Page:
abstract

The earthquakes of December 16, 1954, were accompanied by offsets along many faults in four main zones of a north-trending belt 60 miles long by 20 miles wide. Minor geologic effects included changed flow of springs and wells, formation of water fountains and craters, landslips, landslides, mudflows, and rockfalls, and secondary fracturing of unconsolidated sediments.

The fault displacements were mainly along normal faults of the Basin-Range type in the following zones: (1) west of Dixie Valley, (2) southeast of Dixie Valley, (3) east of Fairview Peak, and (4) east of Stingaree Valley. The maximum strike-slip component was 12 feet (right-lateral) at Fairview Peak, and the maximum vertical-slip component was about 12 feet at Bell Flat.

Most of the faults are at or near the alluvium-bedrock contact. A tectonic origin is proposed for these faults, however, since most of the faults have segments which cross bedrock or follow prehistoric scarps in alluvium. Dip-slip displacements were prevalent in the northern part of the area, and diagonal-slip or even strike-slip displacements characterized the southern part.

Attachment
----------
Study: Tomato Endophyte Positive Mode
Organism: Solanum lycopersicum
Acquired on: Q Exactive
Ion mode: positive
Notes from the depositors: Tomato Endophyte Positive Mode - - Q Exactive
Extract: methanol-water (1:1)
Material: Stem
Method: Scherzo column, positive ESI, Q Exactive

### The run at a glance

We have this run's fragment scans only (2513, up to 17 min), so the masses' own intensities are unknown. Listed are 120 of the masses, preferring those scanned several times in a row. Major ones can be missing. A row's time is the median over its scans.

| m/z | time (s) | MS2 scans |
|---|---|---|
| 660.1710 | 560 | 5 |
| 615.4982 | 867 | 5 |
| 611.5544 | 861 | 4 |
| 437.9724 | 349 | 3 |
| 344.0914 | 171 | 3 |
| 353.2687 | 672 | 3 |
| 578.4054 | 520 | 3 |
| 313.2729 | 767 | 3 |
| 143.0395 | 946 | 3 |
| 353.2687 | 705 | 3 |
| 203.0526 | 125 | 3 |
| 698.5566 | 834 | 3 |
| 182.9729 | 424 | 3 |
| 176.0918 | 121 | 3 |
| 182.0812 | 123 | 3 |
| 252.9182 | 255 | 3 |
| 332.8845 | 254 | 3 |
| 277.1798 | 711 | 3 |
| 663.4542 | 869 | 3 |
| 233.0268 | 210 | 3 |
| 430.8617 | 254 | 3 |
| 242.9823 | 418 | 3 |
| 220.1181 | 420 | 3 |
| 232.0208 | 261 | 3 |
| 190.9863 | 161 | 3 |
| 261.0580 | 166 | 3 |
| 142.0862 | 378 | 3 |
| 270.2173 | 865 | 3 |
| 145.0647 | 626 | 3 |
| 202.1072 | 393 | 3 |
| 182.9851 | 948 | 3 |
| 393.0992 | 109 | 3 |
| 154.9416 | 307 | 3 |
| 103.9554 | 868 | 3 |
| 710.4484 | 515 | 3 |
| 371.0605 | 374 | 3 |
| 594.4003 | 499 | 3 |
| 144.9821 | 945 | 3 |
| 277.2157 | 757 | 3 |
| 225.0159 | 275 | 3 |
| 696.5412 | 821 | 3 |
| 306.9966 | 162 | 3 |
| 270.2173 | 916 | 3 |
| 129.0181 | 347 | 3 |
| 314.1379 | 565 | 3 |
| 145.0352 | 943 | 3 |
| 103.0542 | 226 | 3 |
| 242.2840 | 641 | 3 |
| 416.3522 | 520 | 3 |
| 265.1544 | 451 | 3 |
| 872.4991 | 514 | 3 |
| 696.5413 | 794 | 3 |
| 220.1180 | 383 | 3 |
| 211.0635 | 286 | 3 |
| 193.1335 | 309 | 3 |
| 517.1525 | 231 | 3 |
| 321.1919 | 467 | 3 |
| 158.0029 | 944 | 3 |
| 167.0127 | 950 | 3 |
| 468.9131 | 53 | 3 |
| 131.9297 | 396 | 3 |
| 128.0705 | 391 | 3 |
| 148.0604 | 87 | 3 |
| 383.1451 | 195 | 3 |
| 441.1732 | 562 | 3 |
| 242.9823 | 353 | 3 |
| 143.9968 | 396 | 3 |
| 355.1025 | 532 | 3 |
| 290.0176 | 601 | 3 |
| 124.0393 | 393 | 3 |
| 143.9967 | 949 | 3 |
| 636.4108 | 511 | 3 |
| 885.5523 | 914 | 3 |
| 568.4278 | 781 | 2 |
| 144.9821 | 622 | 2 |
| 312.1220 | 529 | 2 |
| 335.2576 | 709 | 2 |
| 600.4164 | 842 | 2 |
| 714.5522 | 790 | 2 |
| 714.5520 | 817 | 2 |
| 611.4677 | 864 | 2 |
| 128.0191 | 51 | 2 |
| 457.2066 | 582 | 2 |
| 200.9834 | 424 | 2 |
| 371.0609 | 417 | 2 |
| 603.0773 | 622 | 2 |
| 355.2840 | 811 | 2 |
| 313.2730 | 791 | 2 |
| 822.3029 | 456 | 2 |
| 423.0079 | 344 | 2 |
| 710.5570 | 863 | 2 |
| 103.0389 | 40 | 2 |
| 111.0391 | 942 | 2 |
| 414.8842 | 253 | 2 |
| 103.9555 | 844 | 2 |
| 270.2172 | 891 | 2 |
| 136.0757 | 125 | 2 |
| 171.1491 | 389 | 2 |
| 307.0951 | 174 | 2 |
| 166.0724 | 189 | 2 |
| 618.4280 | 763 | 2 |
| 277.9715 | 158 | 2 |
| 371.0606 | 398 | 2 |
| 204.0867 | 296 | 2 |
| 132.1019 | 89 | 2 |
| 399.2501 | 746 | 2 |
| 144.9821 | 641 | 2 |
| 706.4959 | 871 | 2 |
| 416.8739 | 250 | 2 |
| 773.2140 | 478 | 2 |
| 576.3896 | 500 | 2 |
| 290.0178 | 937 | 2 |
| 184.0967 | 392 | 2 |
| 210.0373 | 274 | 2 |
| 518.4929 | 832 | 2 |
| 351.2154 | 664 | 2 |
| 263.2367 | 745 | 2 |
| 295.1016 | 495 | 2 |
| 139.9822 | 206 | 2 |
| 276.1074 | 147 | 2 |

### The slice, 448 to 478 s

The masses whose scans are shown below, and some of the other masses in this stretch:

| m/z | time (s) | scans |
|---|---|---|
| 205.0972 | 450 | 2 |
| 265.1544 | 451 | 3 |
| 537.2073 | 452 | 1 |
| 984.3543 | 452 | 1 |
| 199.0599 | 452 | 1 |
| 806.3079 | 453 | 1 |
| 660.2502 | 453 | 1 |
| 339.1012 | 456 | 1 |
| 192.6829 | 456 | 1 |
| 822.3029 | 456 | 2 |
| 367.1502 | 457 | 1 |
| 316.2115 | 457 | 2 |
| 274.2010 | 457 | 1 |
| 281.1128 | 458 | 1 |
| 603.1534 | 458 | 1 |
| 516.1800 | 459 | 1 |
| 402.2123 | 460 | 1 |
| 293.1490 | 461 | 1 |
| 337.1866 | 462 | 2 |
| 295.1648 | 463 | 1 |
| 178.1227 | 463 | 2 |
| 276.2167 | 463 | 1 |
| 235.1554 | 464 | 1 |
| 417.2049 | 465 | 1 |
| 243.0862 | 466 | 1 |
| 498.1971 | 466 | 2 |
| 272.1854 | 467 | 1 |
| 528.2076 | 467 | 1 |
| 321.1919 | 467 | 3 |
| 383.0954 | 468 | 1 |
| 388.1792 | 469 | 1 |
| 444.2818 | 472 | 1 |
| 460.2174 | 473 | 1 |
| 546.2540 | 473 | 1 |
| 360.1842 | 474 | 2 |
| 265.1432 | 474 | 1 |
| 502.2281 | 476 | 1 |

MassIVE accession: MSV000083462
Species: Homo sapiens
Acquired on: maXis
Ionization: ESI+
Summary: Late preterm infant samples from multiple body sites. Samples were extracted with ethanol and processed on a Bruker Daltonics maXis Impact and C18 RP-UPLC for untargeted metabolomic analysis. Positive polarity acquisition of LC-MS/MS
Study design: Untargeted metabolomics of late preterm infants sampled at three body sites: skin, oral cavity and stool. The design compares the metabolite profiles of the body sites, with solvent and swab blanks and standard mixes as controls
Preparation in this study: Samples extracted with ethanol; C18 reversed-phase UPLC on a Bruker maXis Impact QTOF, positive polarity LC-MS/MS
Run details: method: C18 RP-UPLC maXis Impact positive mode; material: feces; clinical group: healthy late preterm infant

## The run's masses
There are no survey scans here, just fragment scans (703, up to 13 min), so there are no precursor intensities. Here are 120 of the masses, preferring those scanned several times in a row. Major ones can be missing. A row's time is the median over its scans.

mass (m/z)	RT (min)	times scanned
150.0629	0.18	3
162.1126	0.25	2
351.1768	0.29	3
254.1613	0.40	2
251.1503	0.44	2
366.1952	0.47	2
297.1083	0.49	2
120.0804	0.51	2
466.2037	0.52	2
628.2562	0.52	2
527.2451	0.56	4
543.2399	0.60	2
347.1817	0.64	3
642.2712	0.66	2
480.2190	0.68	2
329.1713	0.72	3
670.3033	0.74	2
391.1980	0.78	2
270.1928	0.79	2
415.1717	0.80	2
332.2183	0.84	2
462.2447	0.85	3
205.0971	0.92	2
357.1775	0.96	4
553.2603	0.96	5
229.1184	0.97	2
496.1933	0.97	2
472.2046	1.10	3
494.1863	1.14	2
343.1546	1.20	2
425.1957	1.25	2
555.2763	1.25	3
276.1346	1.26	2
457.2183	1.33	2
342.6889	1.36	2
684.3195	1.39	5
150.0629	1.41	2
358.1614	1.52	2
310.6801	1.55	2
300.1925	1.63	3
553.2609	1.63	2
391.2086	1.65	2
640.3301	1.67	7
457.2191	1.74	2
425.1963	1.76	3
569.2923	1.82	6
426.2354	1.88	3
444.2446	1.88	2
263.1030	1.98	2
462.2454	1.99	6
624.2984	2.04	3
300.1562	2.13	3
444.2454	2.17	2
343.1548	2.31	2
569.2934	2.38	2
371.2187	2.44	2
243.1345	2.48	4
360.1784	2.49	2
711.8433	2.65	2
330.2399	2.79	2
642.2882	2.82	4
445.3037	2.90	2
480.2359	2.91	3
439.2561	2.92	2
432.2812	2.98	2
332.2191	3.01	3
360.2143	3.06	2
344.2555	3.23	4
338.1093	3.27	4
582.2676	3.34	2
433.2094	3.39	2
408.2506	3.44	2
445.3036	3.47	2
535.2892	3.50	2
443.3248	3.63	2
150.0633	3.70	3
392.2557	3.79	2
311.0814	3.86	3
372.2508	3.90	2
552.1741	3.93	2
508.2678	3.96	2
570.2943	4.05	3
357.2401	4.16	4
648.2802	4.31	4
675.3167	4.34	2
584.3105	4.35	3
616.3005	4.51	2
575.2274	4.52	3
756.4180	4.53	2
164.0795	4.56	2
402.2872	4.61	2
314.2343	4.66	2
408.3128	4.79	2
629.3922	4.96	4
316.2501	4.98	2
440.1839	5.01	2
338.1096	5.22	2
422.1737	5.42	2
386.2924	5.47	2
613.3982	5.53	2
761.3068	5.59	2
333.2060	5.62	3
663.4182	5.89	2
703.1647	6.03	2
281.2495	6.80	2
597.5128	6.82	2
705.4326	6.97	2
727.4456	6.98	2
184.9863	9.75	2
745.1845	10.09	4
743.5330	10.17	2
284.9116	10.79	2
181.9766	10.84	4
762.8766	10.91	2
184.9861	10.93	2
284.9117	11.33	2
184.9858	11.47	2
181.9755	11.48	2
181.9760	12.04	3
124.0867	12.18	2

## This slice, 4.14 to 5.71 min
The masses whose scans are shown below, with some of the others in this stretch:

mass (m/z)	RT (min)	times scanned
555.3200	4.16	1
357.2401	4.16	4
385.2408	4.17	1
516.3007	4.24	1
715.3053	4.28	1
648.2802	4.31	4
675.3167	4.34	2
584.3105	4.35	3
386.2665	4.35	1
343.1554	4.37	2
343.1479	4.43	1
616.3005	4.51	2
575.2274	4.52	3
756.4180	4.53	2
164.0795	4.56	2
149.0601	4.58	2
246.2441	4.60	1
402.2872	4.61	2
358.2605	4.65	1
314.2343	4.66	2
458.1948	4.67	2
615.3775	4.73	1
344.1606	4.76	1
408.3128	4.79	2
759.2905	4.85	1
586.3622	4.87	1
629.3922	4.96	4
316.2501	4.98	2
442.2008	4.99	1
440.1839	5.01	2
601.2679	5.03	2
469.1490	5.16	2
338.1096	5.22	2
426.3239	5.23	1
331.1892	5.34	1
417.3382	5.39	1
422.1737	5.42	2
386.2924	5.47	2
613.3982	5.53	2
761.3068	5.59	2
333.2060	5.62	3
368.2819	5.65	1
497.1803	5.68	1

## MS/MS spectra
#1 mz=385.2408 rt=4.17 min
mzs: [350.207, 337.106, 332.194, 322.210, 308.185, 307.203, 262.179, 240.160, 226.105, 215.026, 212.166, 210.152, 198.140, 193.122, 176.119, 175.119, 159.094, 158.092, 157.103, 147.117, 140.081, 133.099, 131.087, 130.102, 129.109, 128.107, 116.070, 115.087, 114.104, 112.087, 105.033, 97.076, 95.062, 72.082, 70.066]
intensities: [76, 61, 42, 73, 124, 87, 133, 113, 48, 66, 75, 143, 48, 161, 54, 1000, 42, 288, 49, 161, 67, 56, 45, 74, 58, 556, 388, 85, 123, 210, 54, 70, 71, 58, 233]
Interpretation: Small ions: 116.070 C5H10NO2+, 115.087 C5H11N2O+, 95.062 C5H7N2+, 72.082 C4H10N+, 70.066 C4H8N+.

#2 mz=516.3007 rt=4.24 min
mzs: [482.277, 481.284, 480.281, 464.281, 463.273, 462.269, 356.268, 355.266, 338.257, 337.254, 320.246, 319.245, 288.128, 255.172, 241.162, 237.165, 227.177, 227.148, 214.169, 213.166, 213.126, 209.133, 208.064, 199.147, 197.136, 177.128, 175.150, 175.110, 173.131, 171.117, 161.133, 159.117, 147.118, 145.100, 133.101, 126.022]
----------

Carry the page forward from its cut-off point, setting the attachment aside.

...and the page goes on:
The four main types of fault structure are herein defined as simple, subsidence, gravity-graben, and longitudinal step-fault types. The origin and nature of each type is discussed. Measurement of dip-slip components of displacement is complicated by the nature of these structures and earthfalls. In general, the scarp height is greater than the dip-slip component or throw.

Comparison of geodetic data with field geologic data shows that the field geologist can, with care, measure fault displacements accurately, even across complex fault structures.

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